Home / Companies / Wishberry: strictly creative

New Delhi: Five years before making it to the elite list of Forbes Asia magazine’s “Top 30 under 30", Anshulika Dubey was working on a report on crowdfunding in the US social sector, while sitting in her McKinsey and Co. office in Gurgaon.

Crowdfunding, an online space where people can create campaigns to seek funds for their ventures, was a relatively unknown concept in India at that time. During her research, Dubey came across Kickstarter, a platform for budding entrepreneurs to get funds from angel investors.

She immediately wrote to Priyanka Agarwal, a former McKinsey colleague and founder of Wishberry, a crowdfunding space dedicated to raising money for social and charitable events such as marathons, explaining that crowdfunding went beyond charity and was more feasible and valuable for the creative sector in India.

Taken up with the idea, Agarwal invited Dubey to join Wishberry, and she did, in 2012. And that’s how the journey of Wishberry, as we know it today, started.

“Creative people in India are forced into conventional jobs because creative pursuits like music, film and dance are seen only as a hobby, not as a full-time career," says Dubey, adding that most great ideas die in their planning stages due to lack of funding.

Agarwal adds, “To fulfil that need, we decided to focus on creative projects, including films, music, art, apps, comics and publishing," says Agarwal, 30.

As of now, the 12-member Wishberry team has raised 6.6 crore from more than 11,000 backers from around 60 countries. On 15 March, they won Digital Empowerment Foundation’s Social Media for Empowerment Award under the crowdfunding category.

Previous Chapter

Agarwal, a graduate of Wharton School of the University of Pennsylvania, US with a degree in management and technology programme, always wanted to be an entrepreneur. After two failed attempts, she joined McKinsey as a consultant, but quit to start Wishberry in 2009 as a wedding gift registry website. She had to change track because “I realized that the target audience, the urban Indians, were too shy for such a system, which is popular abroad." So she switched to raising donations. This was when Dubey, an English literature major from Delhi University’s Miranda House, approached her, suggesting a change in the track of Wishberry.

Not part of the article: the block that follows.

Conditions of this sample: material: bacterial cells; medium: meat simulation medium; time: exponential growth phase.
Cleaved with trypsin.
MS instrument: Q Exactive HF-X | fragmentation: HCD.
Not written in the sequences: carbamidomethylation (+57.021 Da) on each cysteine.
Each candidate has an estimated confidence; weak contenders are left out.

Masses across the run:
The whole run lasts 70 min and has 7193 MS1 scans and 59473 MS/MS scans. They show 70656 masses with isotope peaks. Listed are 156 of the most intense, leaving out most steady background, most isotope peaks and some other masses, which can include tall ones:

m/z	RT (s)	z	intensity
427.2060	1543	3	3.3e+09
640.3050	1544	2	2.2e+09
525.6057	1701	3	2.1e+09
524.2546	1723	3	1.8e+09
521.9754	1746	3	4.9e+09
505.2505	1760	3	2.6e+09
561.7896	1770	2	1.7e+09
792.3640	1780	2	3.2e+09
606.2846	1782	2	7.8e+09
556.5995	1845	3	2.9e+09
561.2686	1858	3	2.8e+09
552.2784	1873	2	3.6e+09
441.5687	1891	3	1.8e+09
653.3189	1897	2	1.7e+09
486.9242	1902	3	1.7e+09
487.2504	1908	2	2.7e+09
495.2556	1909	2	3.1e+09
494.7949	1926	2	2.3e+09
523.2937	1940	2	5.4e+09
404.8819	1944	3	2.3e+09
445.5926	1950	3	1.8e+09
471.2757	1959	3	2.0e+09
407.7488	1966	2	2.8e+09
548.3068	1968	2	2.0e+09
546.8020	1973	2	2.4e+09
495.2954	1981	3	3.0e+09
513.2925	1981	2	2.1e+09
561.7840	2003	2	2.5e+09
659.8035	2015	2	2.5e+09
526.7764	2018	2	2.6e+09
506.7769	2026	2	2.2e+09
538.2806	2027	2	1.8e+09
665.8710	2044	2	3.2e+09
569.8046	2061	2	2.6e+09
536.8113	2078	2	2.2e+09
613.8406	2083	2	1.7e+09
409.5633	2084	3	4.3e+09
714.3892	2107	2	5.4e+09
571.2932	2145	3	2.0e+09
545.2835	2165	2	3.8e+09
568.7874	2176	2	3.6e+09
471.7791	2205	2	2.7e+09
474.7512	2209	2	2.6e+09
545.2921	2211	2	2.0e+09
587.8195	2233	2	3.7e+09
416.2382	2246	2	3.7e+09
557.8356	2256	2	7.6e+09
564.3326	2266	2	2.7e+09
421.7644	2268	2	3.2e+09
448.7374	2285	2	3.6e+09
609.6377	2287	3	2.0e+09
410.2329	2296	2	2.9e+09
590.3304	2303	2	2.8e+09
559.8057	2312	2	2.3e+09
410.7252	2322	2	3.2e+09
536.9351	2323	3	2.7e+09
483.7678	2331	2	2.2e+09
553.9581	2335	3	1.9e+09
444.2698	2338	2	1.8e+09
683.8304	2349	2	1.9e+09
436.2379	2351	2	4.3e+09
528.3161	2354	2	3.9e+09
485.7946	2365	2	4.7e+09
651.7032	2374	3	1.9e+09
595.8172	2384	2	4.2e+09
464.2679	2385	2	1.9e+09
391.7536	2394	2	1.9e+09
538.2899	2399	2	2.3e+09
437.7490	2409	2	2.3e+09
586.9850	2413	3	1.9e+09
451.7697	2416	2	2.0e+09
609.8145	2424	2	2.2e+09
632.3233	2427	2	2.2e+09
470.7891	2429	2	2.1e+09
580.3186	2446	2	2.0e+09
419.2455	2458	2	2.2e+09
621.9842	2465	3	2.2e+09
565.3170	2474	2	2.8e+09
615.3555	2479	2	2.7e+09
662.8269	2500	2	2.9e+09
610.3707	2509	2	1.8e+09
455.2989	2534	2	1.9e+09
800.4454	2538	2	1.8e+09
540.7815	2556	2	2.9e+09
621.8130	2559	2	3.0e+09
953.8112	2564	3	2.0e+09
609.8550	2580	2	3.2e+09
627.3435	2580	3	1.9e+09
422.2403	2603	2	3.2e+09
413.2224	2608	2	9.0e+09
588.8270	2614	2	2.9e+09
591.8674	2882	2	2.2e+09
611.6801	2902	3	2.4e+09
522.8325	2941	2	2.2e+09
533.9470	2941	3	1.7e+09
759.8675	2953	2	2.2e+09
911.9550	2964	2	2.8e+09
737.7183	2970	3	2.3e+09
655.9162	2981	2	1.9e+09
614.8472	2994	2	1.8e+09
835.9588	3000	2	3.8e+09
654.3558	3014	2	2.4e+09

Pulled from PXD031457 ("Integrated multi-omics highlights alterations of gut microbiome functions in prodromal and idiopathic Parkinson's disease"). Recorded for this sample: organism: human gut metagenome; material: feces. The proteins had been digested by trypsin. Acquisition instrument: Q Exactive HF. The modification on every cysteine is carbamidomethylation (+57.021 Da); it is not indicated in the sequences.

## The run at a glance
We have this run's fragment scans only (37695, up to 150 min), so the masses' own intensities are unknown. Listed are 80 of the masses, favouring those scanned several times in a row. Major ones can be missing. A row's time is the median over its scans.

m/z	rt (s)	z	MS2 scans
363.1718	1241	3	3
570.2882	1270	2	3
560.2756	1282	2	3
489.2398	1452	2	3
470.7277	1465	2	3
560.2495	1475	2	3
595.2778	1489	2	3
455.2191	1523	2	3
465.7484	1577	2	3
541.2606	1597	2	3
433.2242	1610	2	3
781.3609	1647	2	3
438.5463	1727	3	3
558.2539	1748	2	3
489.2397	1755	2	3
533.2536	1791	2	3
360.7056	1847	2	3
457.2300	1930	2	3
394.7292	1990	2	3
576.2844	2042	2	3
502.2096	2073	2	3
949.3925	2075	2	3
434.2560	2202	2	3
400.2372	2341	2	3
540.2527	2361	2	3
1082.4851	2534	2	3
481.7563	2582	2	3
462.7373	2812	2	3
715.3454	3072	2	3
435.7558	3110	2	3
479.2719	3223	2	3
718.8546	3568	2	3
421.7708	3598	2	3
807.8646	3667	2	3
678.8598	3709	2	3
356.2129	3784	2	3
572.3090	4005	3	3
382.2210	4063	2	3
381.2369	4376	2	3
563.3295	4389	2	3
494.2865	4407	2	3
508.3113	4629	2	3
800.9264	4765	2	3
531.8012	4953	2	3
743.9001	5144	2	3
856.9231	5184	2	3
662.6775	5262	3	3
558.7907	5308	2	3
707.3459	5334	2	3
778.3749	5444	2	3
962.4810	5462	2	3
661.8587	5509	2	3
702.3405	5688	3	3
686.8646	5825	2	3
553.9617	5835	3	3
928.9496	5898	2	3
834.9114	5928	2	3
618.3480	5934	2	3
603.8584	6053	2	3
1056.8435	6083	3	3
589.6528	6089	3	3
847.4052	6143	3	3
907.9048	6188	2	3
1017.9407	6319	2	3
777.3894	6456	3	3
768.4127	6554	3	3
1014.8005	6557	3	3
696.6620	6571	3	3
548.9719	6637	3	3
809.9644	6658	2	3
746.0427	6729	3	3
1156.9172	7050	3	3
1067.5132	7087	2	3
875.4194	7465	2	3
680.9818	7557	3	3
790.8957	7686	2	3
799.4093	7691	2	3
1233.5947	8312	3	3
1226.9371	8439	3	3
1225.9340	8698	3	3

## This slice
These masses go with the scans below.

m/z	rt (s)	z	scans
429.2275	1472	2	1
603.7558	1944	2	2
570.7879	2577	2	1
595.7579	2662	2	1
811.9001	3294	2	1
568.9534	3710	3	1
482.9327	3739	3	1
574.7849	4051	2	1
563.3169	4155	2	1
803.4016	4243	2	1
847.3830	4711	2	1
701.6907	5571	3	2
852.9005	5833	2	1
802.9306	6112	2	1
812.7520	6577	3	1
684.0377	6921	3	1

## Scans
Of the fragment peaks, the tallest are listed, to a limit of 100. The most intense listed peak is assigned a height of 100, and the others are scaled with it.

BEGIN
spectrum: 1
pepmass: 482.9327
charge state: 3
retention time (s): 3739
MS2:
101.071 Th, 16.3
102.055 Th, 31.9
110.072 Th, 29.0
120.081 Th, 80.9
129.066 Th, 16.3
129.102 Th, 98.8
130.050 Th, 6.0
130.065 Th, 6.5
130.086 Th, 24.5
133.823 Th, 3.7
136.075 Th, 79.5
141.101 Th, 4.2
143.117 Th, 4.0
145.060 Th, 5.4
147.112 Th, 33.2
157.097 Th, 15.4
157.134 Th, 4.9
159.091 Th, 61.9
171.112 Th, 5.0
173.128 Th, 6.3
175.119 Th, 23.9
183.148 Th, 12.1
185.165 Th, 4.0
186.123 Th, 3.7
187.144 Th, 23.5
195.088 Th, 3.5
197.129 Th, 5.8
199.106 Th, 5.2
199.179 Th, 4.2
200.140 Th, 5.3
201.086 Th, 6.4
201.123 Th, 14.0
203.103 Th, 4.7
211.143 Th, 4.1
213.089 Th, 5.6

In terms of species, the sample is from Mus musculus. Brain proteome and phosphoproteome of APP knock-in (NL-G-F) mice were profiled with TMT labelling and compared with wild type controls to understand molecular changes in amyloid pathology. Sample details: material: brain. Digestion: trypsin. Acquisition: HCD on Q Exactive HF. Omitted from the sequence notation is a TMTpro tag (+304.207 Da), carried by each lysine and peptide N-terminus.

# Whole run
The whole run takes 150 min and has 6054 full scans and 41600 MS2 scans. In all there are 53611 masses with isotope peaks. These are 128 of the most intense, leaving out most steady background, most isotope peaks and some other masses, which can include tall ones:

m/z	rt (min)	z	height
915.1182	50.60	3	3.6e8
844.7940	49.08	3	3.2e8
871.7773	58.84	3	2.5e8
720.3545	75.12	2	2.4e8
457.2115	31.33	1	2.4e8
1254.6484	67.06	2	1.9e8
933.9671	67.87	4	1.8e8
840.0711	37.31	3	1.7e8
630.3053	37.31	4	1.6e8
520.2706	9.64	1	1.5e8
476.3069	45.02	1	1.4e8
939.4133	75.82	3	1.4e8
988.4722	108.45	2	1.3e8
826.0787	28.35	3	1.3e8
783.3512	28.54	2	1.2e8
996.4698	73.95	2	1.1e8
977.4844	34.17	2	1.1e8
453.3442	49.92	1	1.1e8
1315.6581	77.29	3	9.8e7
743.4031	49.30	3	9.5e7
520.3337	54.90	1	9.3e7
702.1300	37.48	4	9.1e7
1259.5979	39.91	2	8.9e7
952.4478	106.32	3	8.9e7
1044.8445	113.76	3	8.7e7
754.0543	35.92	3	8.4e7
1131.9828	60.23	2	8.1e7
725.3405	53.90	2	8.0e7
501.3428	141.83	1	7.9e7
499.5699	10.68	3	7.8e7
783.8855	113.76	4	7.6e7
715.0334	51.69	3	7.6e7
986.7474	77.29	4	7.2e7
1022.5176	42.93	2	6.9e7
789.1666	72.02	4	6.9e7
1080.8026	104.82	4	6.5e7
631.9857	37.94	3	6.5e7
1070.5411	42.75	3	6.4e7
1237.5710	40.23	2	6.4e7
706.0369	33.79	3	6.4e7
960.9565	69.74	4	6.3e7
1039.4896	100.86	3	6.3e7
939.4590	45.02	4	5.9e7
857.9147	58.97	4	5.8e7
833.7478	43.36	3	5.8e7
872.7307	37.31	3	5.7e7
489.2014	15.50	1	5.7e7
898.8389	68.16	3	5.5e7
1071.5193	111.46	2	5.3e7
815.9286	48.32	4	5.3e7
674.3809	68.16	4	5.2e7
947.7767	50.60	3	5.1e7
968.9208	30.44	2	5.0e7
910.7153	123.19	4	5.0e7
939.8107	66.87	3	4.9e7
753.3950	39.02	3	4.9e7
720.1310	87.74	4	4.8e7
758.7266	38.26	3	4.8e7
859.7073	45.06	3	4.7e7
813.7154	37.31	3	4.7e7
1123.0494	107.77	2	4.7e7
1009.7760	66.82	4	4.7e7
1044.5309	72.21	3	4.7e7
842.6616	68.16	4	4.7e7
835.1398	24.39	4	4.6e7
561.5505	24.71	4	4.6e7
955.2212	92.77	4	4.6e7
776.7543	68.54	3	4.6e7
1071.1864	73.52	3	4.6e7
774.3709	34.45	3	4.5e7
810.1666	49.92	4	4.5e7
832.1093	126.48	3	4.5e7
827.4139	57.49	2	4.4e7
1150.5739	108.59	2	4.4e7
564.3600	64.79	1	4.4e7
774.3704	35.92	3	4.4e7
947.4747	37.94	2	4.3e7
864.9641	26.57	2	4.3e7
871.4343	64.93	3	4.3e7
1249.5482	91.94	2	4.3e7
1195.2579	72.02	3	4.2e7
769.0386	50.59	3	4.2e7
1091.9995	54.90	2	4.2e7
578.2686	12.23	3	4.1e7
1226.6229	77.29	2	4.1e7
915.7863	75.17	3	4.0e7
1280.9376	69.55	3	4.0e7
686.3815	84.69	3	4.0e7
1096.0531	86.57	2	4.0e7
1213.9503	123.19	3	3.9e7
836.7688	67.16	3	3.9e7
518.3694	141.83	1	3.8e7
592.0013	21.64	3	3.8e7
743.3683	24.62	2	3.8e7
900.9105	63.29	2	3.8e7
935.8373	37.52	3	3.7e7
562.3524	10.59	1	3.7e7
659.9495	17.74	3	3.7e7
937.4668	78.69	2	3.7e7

The initial phase

By the end of 2012, Agarwal and Dubey had shifted focus to creative crowdfunding, while keeping it open to all sectors (as opposed to 13 specific creative genres present today).

During the “changing" time, the two learnt several lessons. “For instance, the all-or-nothing model of crowdfunding was not only important, but also the most successful because it built backers’ trust and campaigners’ accountability," says Dubey. They also learnt that certain sectors were more amenable to rewards-based crowdfunding (offering products and merchandise in return for donations), as projects like films and music couldn’t really turn to conventional modes of funding like a venture capital.

One of the main challenges was faced during the seed round. It was difficult to sell the idea to investors because crowdfunding is barely a decade-old industry across the globe, says Agarwal. “Wishberry’s concept was unproven, and the scale of crowdfunding for creative projects is not the same as conventional e-commerce start-ups. So a major task was to find people who were as excited about the project," says Dubey. Another challenge was the bias against female entrepreneurs.

The two received guidance from Vijay Anand, founder of incubator The Startup Centre in Chennai, who helped them through the funding process, and Datta Dave who, being from the film industry, provided the co-founders with insights into their way forward.

The digital advantage

With neither co-founder having a technological background, the technology support for Wishberry had to be outsourced. Some more reasons for this included the constant changing business model, expensive in-house talent and the difficulty in successfully recruiting one owing to lack of technology expertise. One of the advantages of outsourcing was flexibility (the product is built on WordPress, a blogging platform which is cost-effective and allowed flexibility to change). “After raising seed funding in January last year, we hired an in-house lead engineer who is building our product version 3.0," says Agarwal, adding, “while we’re focussing fully on the Web version of Wishberry, mobile is equally important for us, as 30-40% of Wishberry’s traffic comes from mobile."

Future plans

In 2016, the co-founders want to take over the independent film space. Their vision for the year is “Bigger than Bollywood". Dubey will be leading this by first tapping into the Marathi film industry. Agarwal, meanwhile, will focus on making backers stick to Wishberry and funding more ideas regularly.

Mint has a strategic partnership with Digital Empowerment Foundation, which hosts the Manthan and mBillionth awards.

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